“You’ve got to be kidding.”
Across the way, she could see Harrison, and at intervals, Annie, as she moved to get the best angle on each shot. Spanning the gap between the buildings was an old wooden ladder, the ends precariously planted on each building’s edge.
“You can do this,” Harrison’s voice coaxed in her ear. “It’ll be a piece of cake. Just like a—”
“Walk in the park?” Hannah finished for him. “You’re out of you’re fucking mind.” She sucked in a breath and climbed up on the ledge. Behind her she could hear footsteps, and a bullet smashed into the masonry at her feet.
“Come on, Hannah. I’ve seen you deal with worse.” Harrison held out a hand, and Hannah stepped onto the ladder, the wood bowing downward with her weight.
“Son of a bitch,” she mumbled under her breath, freezing, as she teetered five floors above the street. Amazingly, it was the laughter that got her moving. That, and the bullets. With something less than grace, she dashed across the groaning ladder, and had almost made it to the other side when the ladder suddenly shimmied, and a low rumble behind her sent the hairs on her neck into the locked and upright position.
Then all hell broke loose, the office building exloding, the ensuing roar engulfing the night. Behind her all she could see was a wave of fire coming right at her, and then the far end of the ladder broke away, the remaining portion dropping downward. Panic laced through her, but she fought against it, instead reaching up to grab a rung of the ladder, the still cognizant part of her brain registering the fact that it was still attached somehow to the other building.
It was only when she looked up, that she realized it was Harrison, holding the ladder in place through sheer strength of will. “Climb, Hannah,” Harrison ordered, the words coming through gritted teeth.
Instinct kicked in and she scrambled upwards, his hand closing around hers when she reached the top. Annie appeared over the edge as well. She shot Hannah a quick reassuring look, then shifted her focus up again as a second explosion ripped through the night. Hannah could feel bits of the building as they blew against her, cutting through the fabric of her jacket and skirt.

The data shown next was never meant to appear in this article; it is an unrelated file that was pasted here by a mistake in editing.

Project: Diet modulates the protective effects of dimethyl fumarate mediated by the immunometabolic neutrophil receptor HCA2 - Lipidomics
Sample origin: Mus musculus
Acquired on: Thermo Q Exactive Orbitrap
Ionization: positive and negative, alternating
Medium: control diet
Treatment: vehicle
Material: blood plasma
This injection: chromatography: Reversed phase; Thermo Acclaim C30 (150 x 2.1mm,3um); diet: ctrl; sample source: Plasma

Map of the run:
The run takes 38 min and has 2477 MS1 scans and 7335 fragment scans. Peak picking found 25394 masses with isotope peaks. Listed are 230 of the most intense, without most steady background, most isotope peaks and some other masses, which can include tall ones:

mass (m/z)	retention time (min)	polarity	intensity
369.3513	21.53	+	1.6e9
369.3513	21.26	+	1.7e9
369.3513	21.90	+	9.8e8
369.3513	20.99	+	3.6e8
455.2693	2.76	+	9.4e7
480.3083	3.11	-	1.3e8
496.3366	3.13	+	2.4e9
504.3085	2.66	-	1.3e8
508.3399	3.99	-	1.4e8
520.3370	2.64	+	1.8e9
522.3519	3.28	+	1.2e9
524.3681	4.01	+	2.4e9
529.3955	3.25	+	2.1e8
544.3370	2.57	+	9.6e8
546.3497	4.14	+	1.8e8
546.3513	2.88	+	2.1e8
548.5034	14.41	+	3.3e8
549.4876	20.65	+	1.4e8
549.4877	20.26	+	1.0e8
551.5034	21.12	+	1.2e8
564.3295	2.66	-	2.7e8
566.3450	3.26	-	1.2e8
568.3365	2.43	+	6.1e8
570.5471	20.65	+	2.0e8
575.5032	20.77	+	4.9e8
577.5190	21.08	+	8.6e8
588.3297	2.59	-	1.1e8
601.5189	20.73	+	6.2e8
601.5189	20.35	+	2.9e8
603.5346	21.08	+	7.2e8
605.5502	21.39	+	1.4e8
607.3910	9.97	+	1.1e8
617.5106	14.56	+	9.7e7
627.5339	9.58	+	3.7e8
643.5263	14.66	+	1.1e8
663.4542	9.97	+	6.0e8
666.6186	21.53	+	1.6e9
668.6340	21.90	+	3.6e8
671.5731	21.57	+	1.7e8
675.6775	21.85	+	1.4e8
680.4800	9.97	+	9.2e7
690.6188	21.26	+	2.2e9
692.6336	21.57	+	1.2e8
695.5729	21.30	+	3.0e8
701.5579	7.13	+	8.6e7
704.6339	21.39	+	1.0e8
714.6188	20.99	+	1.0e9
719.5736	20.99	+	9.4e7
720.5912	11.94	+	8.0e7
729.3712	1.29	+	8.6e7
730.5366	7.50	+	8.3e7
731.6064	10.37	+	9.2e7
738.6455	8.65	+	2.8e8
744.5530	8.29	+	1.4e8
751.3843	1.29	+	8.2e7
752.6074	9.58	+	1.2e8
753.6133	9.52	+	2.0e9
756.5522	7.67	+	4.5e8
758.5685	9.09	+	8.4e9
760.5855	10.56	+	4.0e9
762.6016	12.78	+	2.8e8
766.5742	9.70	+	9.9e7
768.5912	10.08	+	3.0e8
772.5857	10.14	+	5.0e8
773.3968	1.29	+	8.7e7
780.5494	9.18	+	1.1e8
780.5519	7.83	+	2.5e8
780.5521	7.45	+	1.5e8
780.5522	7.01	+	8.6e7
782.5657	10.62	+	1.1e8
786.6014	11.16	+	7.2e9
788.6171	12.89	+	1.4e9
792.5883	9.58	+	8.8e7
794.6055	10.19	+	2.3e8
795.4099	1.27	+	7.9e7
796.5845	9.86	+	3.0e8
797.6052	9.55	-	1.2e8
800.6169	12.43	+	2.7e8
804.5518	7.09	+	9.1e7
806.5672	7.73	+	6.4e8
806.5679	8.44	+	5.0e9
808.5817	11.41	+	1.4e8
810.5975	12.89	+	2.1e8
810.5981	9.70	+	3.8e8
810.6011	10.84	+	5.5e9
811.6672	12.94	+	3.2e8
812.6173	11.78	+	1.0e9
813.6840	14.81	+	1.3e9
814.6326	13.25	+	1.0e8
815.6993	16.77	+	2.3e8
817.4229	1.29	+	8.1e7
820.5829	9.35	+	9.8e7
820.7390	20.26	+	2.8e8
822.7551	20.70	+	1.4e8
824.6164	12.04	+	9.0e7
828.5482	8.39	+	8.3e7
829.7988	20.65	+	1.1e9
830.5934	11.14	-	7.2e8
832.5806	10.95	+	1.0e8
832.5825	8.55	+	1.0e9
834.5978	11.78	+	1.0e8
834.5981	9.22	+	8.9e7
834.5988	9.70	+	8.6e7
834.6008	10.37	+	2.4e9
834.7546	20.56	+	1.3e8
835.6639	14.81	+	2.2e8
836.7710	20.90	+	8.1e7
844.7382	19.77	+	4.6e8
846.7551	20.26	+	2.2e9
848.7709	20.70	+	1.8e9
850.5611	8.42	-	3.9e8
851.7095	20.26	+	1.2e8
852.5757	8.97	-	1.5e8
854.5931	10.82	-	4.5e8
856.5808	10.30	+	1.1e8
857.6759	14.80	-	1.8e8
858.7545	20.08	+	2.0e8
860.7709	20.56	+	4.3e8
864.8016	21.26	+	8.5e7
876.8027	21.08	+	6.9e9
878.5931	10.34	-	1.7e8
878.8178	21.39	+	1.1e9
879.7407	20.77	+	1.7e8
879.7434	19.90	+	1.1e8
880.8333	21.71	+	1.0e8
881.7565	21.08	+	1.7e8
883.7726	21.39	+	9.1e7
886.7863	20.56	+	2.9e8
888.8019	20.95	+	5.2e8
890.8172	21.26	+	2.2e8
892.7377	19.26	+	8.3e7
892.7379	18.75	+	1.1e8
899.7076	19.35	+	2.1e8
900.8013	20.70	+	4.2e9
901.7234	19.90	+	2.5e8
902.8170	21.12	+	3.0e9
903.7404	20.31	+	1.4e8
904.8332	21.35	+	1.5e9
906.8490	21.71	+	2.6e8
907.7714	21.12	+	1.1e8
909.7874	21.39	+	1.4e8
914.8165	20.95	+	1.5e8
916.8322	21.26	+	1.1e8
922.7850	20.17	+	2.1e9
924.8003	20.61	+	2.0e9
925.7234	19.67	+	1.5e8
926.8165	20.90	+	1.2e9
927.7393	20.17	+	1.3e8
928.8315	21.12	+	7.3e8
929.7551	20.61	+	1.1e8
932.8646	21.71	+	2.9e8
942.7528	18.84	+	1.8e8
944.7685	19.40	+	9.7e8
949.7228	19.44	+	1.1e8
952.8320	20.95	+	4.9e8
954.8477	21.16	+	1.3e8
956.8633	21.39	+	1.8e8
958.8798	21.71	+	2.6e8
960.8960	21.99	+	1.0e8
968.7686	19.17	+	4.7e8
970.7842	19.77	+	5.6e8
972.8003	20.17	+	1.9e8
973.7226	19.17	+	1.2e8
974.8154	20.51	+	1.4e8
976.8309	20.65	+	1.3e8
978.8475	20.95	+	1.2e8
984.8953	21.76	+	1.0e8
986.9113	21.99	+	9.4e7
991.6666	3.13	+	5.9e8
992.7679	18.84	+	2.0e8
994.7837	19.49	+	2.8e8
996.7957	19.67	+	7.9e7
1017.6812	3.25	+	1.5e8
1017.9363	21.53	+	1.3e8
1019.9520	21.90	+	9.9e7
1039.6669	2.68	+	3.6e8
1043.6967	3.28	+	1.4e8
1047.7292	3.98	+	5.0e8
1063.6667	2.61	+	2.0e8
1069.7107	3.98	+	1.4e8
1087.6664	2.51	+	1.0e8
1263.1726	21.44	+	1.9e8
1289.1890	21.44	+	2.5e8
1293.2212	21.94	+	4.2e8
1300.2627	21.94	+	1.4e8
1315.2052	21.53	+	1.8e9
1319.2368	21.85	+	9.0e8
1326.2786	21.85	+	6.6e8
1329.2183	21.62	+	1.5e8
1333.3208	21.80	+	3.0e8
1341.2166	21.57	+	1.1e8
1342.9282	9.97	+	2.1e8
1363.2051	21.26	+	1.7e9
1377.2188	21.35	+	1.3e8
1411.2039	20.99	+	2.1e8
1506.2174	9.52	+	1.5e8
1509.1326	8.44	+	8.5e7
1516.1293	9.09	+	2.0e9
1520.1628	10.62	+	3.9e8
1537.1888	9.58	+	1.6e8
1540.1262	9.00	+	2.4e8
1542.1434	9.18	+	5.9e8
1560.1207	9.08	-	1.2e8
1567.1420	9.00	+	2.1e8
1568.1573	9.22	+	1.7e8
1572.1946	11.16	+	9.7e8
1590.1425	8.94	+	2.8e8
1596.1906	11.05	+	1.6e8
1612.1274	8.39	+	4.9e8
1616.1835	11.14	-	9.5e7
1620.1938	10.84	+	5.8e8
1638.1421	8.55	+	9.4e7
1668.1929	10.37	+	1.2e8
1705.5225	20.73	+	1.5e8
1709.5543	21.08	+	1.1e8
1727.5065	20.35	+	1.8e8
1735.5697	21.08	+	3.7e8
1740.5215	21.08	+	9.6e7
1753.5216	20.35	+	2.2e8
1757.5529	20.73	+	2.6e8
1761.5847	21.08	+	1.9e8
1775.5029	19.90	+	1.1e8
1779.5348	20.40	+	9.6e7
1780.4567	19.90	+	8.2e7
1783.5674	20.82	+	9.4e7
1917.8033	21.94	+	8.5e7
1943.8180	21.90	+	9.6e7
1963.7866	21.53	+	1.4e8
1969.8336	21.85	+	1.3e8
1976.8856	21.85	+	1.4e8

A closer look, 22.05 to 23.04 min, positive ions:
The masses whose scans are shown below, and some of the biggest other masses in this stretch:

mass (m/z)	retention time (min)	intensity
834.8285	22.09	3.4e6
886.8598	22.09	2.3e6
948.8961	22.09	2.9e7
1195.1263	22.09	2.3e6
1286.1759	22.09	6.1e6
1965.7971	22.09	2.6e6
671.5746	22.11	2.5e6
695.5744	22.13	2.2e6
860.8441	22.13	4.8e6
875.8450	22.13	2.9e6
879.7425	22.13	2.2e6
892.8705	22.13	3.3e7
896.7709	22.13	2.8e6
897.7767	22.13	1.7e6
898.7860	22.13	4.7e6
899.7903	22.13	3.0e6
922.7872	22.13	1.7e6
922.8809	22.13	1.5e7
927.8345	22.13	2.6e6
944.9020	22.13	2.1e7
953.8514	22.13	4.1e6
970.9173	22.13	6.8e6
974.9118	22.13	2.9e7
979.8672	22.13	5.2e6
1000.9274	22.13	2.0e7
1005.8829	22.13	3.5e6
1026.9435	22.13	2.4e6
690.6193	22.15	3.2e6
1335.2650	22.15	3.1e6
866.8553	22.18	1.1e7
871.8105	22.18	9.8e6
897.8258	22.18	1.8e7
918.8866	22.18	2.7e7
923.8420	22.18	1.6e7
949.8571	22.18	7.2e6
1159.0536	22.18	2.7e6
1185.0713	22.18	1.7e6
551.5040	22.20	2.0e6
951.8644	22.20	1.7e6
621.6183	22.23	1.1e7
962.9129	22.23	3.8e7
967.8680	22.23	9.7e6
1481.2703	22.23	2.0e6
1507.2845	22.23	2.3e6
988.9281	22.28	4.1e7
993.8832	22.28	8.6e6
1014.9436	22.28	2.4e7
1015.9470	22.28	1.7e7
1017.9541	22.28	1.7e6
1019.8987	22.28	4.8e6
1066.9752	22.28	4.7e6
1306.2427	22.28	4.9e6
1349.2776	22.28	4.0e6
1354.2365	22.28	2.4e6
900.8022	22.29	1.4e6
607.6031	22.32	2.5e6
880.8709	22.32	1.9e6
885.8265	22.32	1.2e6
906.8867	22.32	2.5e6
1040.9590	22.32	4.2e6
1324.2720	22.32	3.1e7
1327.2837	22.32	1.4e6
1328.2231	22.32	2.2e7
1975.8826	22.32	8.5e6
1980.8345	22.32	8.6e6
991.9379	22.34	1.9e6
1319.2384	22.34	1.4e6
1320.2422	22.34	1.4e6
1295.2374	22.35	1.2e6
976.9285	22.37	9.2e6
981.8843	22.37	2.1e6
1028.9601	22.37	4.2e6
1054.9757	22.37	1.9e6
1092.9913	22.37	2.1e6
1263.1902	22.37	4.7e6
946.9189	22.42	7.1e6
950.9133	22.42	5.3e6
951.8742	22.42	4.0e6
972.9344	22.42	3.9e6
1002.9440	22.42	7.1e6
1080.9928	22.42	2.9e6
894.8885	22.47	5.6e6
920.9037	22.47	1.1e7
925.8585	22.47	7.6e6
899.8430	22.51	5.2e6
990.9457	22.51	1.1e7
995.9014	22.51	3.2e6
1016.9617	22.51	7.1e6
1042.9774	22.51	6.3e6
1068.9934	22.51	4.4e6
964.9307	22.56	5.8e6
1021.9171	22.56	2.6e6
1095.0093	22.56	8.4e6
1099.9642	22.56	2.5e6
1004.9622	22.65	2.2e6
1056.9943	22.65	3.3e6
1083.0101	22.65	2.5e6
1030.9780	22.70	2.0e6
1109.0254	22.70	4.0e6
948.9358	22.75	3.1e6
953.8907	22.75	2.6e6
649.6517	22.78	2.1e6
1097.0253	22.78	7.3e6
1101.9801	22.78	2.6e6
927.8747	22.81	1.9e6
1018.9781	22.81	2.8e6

“I’m going to drop the ladder now,” Harrison was saying, his voice barely audible over the din, even with the comlink in her ear. “As soon as it’s clear, we’ll pull you up. All right.”
Hannah nodded, and then, worried that they couldn’t hear her, responded with something she hoped resembled the word ‘yes’. The whole world seemed to be shaking with the fury of the blast, but even so she could feel the ladder shimming beneath her again. Her heart hammered so loudly it echoed through her head, threatening to swamp all rational thought.
But she’d be damned if she lost the battle now. So, summoning every ounce of willpower she could muster, she forced herself to swing away from the ladder, fighting to free herself from its momentum and the threat to pull her downward. Harrison’s grip tightened as he jerked her upward, the ladder spiraling downward toward the street. In one fluid motion, he pulled her up and over the building’s edge to safety.
“You all right?” he asked, his eyes searching hers, as his hands moved gently across her body, searching for injury.
“I’m okay.” She nodded, not quite believing the words. “I’m really okay.”
“Then we need to get going,” Harrison said, helping her to her feet, his arm strong around her waist when her knees threatened to buckle. “Annie?”
“We’re safe,” Annie said, lowering the rifle as she waved toward the office building now completely engulfed in flames. “No one could have lived through that.”
In the distance, Hannah heard the wail of sirens. “Avery and Simon?” she asked, still leaning against Harrison. “Are they…” she trailed off, unable to say the words.
“They’re fine,” Harrison assured her. “Both in one piece.”
She nodded, relief making her giddy. “But I don’t understand. Why would the Consortium destroy the building? Kill their own men?”
“Evidence,” Annie said. “They wanted to erase any trace of what really happened here.”
“And, concievably, ours,” Annie added, her tone grim. “The magnitude of the blasts and the resulting fire will destroy any chance we might have had to track the source. So it looks like they’ve won again.”
“Except that we’re still standing,” Harrison said. “That’s got to count for something.”
Excerpt from DEEP DISCLOSURE by Dee Davis, Copyright ©2011
by Dee Davis. All rights reserved. Reprint only with permission from author. Please